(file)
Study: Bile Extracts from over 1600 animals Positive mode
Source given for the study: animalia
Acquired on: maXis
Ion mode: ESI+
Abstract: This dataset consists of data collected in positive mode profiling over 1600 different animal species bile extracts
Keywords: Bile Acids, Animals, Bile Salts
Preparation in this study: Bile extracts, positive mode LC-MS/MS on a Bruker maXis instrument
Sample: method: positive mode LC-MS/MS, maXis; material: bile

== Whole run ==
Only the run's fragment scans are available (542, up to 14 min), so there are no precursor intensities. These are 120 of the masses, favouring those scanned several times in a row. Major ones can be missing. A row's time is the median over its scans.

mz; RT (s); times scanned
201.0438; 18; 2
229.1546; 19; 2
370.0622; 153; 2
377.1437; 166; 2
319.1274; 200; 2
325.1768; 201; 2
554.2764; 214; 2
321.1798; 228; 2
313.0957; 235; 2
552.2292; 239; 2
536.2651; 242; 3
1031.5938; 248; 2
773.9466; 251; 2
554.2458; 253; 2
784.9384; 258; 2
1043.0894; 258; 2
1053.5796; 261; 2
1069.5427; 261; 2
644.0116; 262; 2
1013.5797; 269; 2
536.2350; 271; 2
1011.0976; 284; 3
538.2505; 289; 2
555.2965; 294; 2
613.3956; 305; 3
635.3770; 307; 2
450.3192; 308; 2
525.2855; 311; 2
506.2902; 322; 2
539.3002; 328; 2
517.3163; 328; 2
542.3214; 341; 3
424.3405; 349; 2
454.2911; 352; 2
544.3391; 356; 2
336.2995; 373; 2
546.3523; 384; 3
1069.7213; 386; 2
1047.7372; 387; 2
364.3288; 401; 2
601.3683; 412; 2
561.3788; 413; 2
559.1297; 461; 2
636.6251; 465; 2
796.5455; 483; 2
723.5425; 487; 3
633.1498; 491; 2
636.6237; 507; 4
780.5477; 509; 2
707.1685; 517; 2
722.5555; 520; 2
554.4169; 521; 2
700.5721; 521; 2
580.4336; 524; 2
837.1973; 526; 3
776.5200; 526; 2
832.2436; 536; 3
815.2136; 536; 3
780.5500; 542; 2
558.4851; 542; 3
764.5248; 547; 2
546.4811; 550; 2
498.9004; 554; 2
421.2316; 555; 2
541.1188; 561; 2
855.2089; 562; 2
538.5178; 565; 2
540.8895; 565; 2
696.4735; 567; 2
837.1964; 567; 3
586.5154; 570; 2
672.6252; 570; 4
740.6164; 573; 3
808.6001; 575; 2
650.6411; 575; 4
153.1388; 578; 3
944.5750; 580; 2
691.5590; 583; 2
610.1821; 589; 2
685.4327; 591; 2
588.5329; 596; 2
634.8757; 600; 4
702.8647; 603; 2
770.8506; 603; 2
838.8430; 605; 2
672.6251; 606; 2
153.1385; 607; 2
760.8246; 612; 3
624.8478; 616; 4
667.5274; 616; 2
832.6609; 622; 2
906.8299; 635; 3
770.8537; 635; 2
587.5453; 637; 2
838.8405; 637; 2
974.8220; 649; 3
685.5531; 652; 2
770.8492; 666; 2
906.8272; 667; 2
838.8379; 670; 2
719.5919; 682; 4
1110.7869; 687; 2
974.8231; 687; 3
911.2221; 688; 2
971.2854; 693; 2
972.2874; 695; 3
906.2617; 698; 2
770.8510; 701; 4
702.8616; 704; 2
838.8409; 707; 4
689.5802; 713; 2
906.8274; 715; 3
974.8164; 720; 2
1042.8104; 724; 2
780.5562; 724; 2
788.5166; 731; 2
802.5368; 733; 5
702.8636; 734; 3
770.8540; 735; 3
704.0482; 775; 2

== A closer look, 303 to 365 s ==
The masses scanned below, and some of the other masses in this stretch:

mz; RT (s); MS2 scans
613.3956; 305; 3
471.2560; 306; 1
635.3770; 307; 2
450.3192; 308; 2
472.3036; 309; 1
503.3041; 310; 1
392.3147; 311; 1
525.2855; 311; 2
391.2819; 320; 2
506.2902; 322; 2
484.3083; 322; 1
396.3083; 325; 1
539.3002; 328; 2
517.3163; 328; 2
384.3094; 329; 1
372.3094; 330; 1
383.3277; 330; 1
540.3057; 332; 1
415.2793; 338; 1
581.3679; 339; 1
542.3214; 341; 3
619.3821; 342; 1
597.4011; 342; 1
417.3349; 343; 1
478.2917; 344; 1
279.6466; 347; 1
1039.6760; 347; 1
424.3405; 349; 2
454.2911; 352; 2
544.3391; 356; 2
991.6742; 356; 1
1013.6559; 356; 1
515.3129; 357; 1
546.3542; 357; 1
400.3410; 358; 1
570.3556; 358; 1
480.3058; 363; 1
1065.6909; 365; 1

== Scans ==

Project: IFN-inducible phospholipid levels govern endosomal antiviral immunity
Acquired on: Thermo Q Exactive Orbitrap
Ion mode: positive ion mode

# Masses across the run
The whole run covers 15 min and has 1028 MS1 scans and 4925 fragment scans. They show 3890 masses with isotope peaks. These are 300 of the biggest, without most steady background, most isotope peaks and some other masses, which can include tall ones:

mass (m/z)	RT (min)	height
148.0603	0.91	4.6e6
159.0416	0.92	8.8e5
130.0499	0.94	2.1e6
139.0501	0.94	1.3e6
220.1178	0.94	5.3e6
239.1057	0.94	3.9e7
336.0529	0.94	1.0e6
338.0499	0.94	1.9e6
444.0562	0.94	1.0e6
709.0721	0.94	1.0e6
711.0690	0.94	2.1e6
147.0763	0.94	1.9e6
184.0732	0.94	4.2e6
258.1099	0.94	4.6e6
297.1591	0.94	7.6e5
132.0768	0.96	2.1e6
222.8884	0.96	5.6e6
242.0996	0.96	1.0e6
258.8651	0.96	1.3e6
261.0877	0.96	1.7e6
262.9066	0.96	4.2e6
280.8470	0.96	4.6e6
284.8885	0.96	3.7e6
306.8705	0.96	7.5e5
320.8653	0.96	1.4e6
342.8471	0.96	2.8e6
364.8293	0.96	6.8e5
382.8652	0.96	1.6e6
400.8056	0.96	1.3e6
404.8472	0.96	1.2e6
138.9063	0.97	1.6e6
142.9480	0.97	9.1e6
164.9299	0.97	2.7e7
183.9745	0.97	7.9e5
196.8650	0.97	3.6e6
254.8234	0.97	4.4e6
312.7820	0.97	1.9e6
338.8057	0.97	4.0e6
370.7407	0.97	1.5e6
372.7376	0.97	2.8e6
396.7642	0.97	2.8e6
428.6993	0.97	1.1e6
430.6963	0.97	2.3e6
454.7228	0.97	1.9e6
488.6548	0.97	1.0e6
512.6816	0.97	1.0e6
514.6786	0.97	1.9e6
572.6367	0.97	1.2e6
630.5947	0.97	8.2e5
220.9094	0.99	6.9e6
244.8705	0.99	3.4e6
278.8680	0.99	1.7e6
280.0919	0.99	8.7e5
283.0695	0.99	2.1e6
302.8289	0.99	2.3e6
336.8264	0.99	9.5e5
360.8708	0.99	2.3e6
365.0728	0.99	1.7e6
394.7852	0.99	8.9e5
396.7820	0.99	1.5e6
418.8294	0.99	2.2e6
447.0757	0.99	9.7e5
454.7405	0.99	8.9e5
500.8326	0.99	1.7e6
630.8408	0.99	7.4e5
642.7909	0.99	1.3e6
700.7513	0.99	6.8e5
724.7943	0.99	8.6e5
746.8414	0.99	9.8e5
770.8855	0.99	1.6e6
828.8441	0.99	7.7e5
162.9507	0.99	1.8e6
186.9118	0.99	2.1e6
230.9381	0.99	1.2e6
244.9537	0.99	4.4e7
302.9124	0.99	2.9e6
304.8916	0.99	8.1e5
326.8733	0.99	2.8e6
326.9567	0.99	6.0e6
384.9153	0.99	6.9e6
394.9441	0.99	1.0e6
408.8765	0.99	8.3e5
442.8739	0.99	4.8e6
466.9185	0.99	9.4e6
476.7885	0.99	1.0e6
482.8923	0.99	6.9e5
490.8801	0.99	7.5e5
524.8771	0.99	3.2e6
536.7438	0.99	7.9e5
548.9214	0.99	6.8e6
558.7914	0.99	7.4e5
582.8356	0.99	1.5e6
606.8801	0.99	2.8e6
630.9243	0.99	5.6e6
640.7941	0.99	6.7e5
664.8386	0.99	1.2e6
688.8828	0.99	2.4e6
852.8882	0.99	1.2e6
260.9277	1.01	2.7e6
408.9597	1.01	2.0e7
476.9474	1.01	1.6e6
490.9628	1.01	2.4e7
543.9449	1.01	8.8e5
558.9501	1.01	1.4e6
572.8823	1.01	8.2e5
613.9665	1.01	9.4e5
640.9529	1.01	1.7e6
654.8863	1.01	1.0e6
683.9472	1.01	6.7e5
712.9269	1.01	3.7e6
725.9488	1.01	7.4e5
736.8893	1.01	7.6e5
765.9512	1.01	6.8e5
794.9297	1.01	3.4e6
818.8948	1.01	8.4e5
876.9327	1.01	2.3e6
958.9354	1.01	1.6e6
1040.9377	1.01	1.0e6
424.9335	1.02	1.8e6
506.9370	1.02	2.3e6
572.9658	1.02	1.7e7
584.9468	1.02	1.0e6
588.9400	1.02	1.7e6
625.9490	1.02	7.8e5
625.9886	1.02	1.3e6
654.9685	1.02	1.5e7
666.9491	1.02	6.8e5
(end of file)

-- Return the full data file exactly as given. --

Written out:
Study: Bile Extracts from over 1600 animals Positive mode
Source given for the study: animalia
Acquired on: maXis
Ion mode: ESI+
Abstract: This dataset consists of data collected in positive mode profiling over 1600 different animal species bile extracts
Keywords: Bile Acids, Animals, Bile Salts
Preparation in this study: Bile extracts, positive mode LC-MS/MS on a Bruker maXis instrument
Sample: method: positive mode LC-MS/MS, maXis; material: bile

== Whole run ==
Only the run's fragment scans are available (542, up to 14 min), so there are no precursor intensities. These are 120 of the masses, favouring those scanned several times in a row. Major ones can be missing. A row's time is the median over its scans.

mz; RT (s); times scanned
201.0438; 18; 2
229.1546; 19; 2
370.0622; 153; 2
377.1437; 166; 2
319.1274; 200; 2
325.1768; 201; 2
554.2764; 214; 2
321.1798; 228; 2
313.0957; 235; 2
552.2292; 239; 2
536.2651; 242; 3
1031.5938; 248; 2
773.9466; 251; 2
554.2458; 253; 2
784.9384; 258; 2
1043.0894; 258; 2
1053.5796; 261; 2
1069.5427; 261; 2
644.0116; 262; 2
1013.5797; 269; 2
536.2350; 271; 2
1011.0976; 284; 3
538.2505; 289; 2
555.2965; 294; 2
613.3956; 305; 3
635.3770; 307; 2
450.3192; 308; 2
525.2855; 311; 2
506.2902; 322; 2
539.3002; 328; 2
517.3163; 328; 2
542.3214; 341; 3
424.3405; 349; 2
454.2911; 352; 2
544.3391; 356; 2
336.2995; 373; 2
546.3523; 384; 3
1069.7213; 386; 2
1047.7372; 387; 2
364.3288; 401; 2
601.3683; 412; 2
561.3788; 413; 2
559.1297; 461; 2
636.6251; 465; 2
796.5455; 483; 2
723.5425; 487; 3
633.1498; 491; 2
636.6237; 507; 4
780.5477; 509; 2
707.1685; 517; 2
722.5555; 520; 2
554.4169; 521; 2
700.5721; 521; 2
580.4336; 524; 2
837.1973; 526; 3
776.5200; 526; 2
832.2436; 536; 3
815.2136; 536; 3
780.5500; 542; 2
558.4851; 542; 3
764.5248; 547; 2
546.4811; 550; 2
498.9004; 554; 2
421.2316; 555; 2
541.1188; 561; 2
855.2089; 562; 2
538.5178; 565; 2
540.8895; 565; 2
696.4735; 567; 2
837.1964; 567; 3
586.5154; 570; 2
672.6252; 570; 4
740.6164; 573; 3
808.6001; 575; 2
650.6411; 575; 4
153.1388; 578; 3
944.5750; 580; 2
691.5590; 583; 2
610.1821; 589; 2
685.4327; 591; 2
588.5329; 596; 2
634.8757; 600; 4
702.8647; 603; 2
770.8506; 603; 2
838.8430; 605; 2
672.6251; 606; 2
153.1385; 607; 2
760.8246; 612; 3
624.8478; 616; 4
667.5274; 616; 2
832.6609; 622; 2
906.8299; 635; 3
770.8537; 635; 2
587.5453; 637; 2
838.8405; 637; 2
974.8220; 649; 3
685.5531; 652; 2
770.8492; 666; 2
906.8272; 667; 2
838.8379; 670; 2
719.5919; 682; 4
1110.7869; 687; 2
974.8231; 687; 3
911.2221; 688; 2
971.2854; 693; 2
972.2874; 695; 3
906.2617; 698; 2
770.8510; 701; 4
702.8616; 704; 2
838.8409; 707; 4
689.5802; 713; 2
906.8274; 715; 3
974.8164; 720; 2
1042.8104; 724; 2
780.5562; 724; 2
788.5166; 731; 2
802.5368; 733; 5
702.8636; 734; 3
770.8540; 735; 3
704.0482; 775; 2

== A closer look, 303 to 365 s ==
The masses scanned below, and some of the other masses in this stretch:

mz; RT (s); MS2 scans
613.3956; 305; 3
471.2560; 306; 1
635.3770; 307; 2
450.3192; 308; 2
472.3036; 309; 1
503.3041; 310; 1
392.3147; 311; 1
525.2855; 311; 2
391.2819; 320; 2
506.2902; 322; 2
484.3083; 322; 1
396.3083; 325; 1
539.3002; 328; 2
517.3163; 328; 2
384.3094; 329; 1
372.3094; 330; 1
383.3277; 330; 1
540.3057; 332; 1
415.2793; 338; 1
581.3679; 339; 1
542.3214; 341; 3
619.3821; 342; 1
597.4011; 342; 1
417.3349; 343; 1
478.2917; 344; 1
279.6466; 347; 1
1039.6760; 347; 1
424.3405; 349; 2
454.2911; 352; 2
544.3391; 356; 2
991.6742; 356; 1
1013.6559; 356; 1
515.3129; 357; 1
546.3542; 357; 1
400.3410; 358; 1
570.3556; 358; 1
480.3058; 363; 1
1065.6909; 365; 1

== Scans ==

Project: IFN-inducible phospholipid levels govern endosomal antiviral immunity
Acquired on: Thermo Q Exactive Orbitrap
Ion mode: positive ion mode

# Masses across the run
The whole run covers 15 min and has 1028 MS1 scans and 4925 fragment scans. They show 3890 masses with isotope peaks. These are 300 of the biggest, without most steady background, most isotope peaks and some other masses, which can include tall ones:

mass (m/z)	RT (min)	height
148.0603	0.91	4.6e6
159.0416	0.92	8.8e5
130.0499	0.94	2.1e6
139.0501	0.94	1.3e6
220.1178	0.94	5.3e6
239.1057	0.94	3.9e7
336.0529	0.94	1.0e6
338.0499	0.94	1.9e6
444.0562	0.94	1.0e6
709.0721	0.94	1.0e6
711.0690	0.94	2.1e6
147.0763	0.94	1.9e6
184.0732	0.94	4.2e6
258.1099	0.94	4.6e6
297.1591	0.94	7.6e5
132.0768	0.96	2.1e6
222.8884	0.96	5.6e6
242.0996	0.96	1.0e6
258.8651	0.96	1.3e6
261.0877	0.96	1.7e6
262.9066	0.96	4.2e6
280.8470	0.96	4.6e6
284.8885	0.96	3.7e6
306.8705	0.96	7.5e5
320.8653	0.96	1.4e6
342.8471	0.96	2.8e6
364.8293	0.96	6.8e5
382.8652	0.96	1.6e6
400.8056	0.96	1.3e6
404.8472	0.96	1.2e6
138.9063	0.97	1.6e6
142.9480	0.97	9.1e6
164.9299	0.97	2.7e7
183.9745	0.97	7.9e5
196.8650	0.97	3.6e6
254.8234	0.97	4.4e6
312.7820	0.97	1.9e6
338.8057	0.97	4.0e6
370.7407	0.97	1.5e6
372.7376	0.97	2.8e6
396.7642	0.97	2.8e6
428.6993	0.97	1.1e6
430.6963	0.97	2.3e6
454.7228	0.97	1.9e6
488.6548	0.97	1.0e6
512.6816	0.97	1.0e6
514.6786	0.97	1.9e6
572.6367	0.97	1.2e6
630.5947	0.97	8.2e5
220.9094	0.99	6.9e6
244.8705	0.99	3.4e6
278.8680	0.99	1.7e6
280.0919	0.99	8.7e5
283.0695	0.99	2.1e6
302.8289	0.99	2.3e6
336.8264	0.99	9.5e5
360.8708	0.99	2.3e6
365.0728	0.99	1.7e6
394.7852	0.99	8.9e5
396.7820	0.99	1.5e6
418.8294	0.99	2.2e6
447.0757	0.99	9.7e5
454.7405	0.99	8.9e5
500.8326	0.99	1.7e6
630.8408	0.99	7.4e5
642.7909	0.99	1.3e6
700.7513	0.99	6.8e5
724.7943	0.99	8.6e5
746.8414	0.99	9.8e5
770.8855	0.99	1.6e6
828.8441	0.99	7.7e5
162.9507	0.99	1.8e6
186.9118	0.99	2.1e6
230.9381	0.99	1.2e6
244.9537	0.99	4.4e7
302.9124	0.99	2.9e6
304.8916	0.99	8.1e5
326.8733	0.99	2.8e6
326.9567	0.99	6.0e6
384.9153	0.99	6.9e6
394.9441	0.99	1.0e6
408.8765	0.99	8.3e5
442.8739	0.99	4.8e6
466.9185	0.99	9.4e6
476.7885	0.99	1.0e6
482.8923	0.99	6.9e5
490.8801	0.99	7.5e5
524.8771	0.99	3.2e6
536.7438	0.99	7.9e5
548.9214	0.99	6.8e6
558.7914	0.99	7.4e5
582.8356	0.99	1.5e6
606.8801	0.99	2.8e6
630.9243	0.99	5.6e6
640.7941	0.99	6.7e5
664.8386	0.99	1.2e6
688.8828	0.99	2.4e6
852.8882	0.99	1.2e6
260.9277	1.01	2.7e6
408.9597	1.01	2.0e7
476.9474	1.01	1.6e6
490.9628	1.01	2.4e7
543.9449	1.01	8.8e5
558.9501	1.01	1.4e6
572.8823	1.01	8.2e5
613.9665	1.01	9.4e5
640.9529	1.01	1.7e6
654.8863	1.01	1.0e6
683.9472	1.01	6.7e5
712.9269	1.01	3.7e6
725.9488	1.01	7.4e5
736.8893	1.01	7.6e5
765.9512	1.01	6.8e5
794.9297	1.01	3.4e6
818.8948	1.01	8.4e5
876.9327	1.01	2.3e6
958.9354	1.01	1.6e6
1040.9377	1.01	1.0e6
424.9335	1.02	1.8e6
506.9370	1.02	2.3e6
572.9658	1.02	1.7e7
584.9468	1.02	1.0e6
588.9400	1.02	1.7e6
625.9490	1.02	7.8e5
625.9886	1.02	1.3e6
654.9685	1.02	1.5e7
666.9491	1.02	6.8e5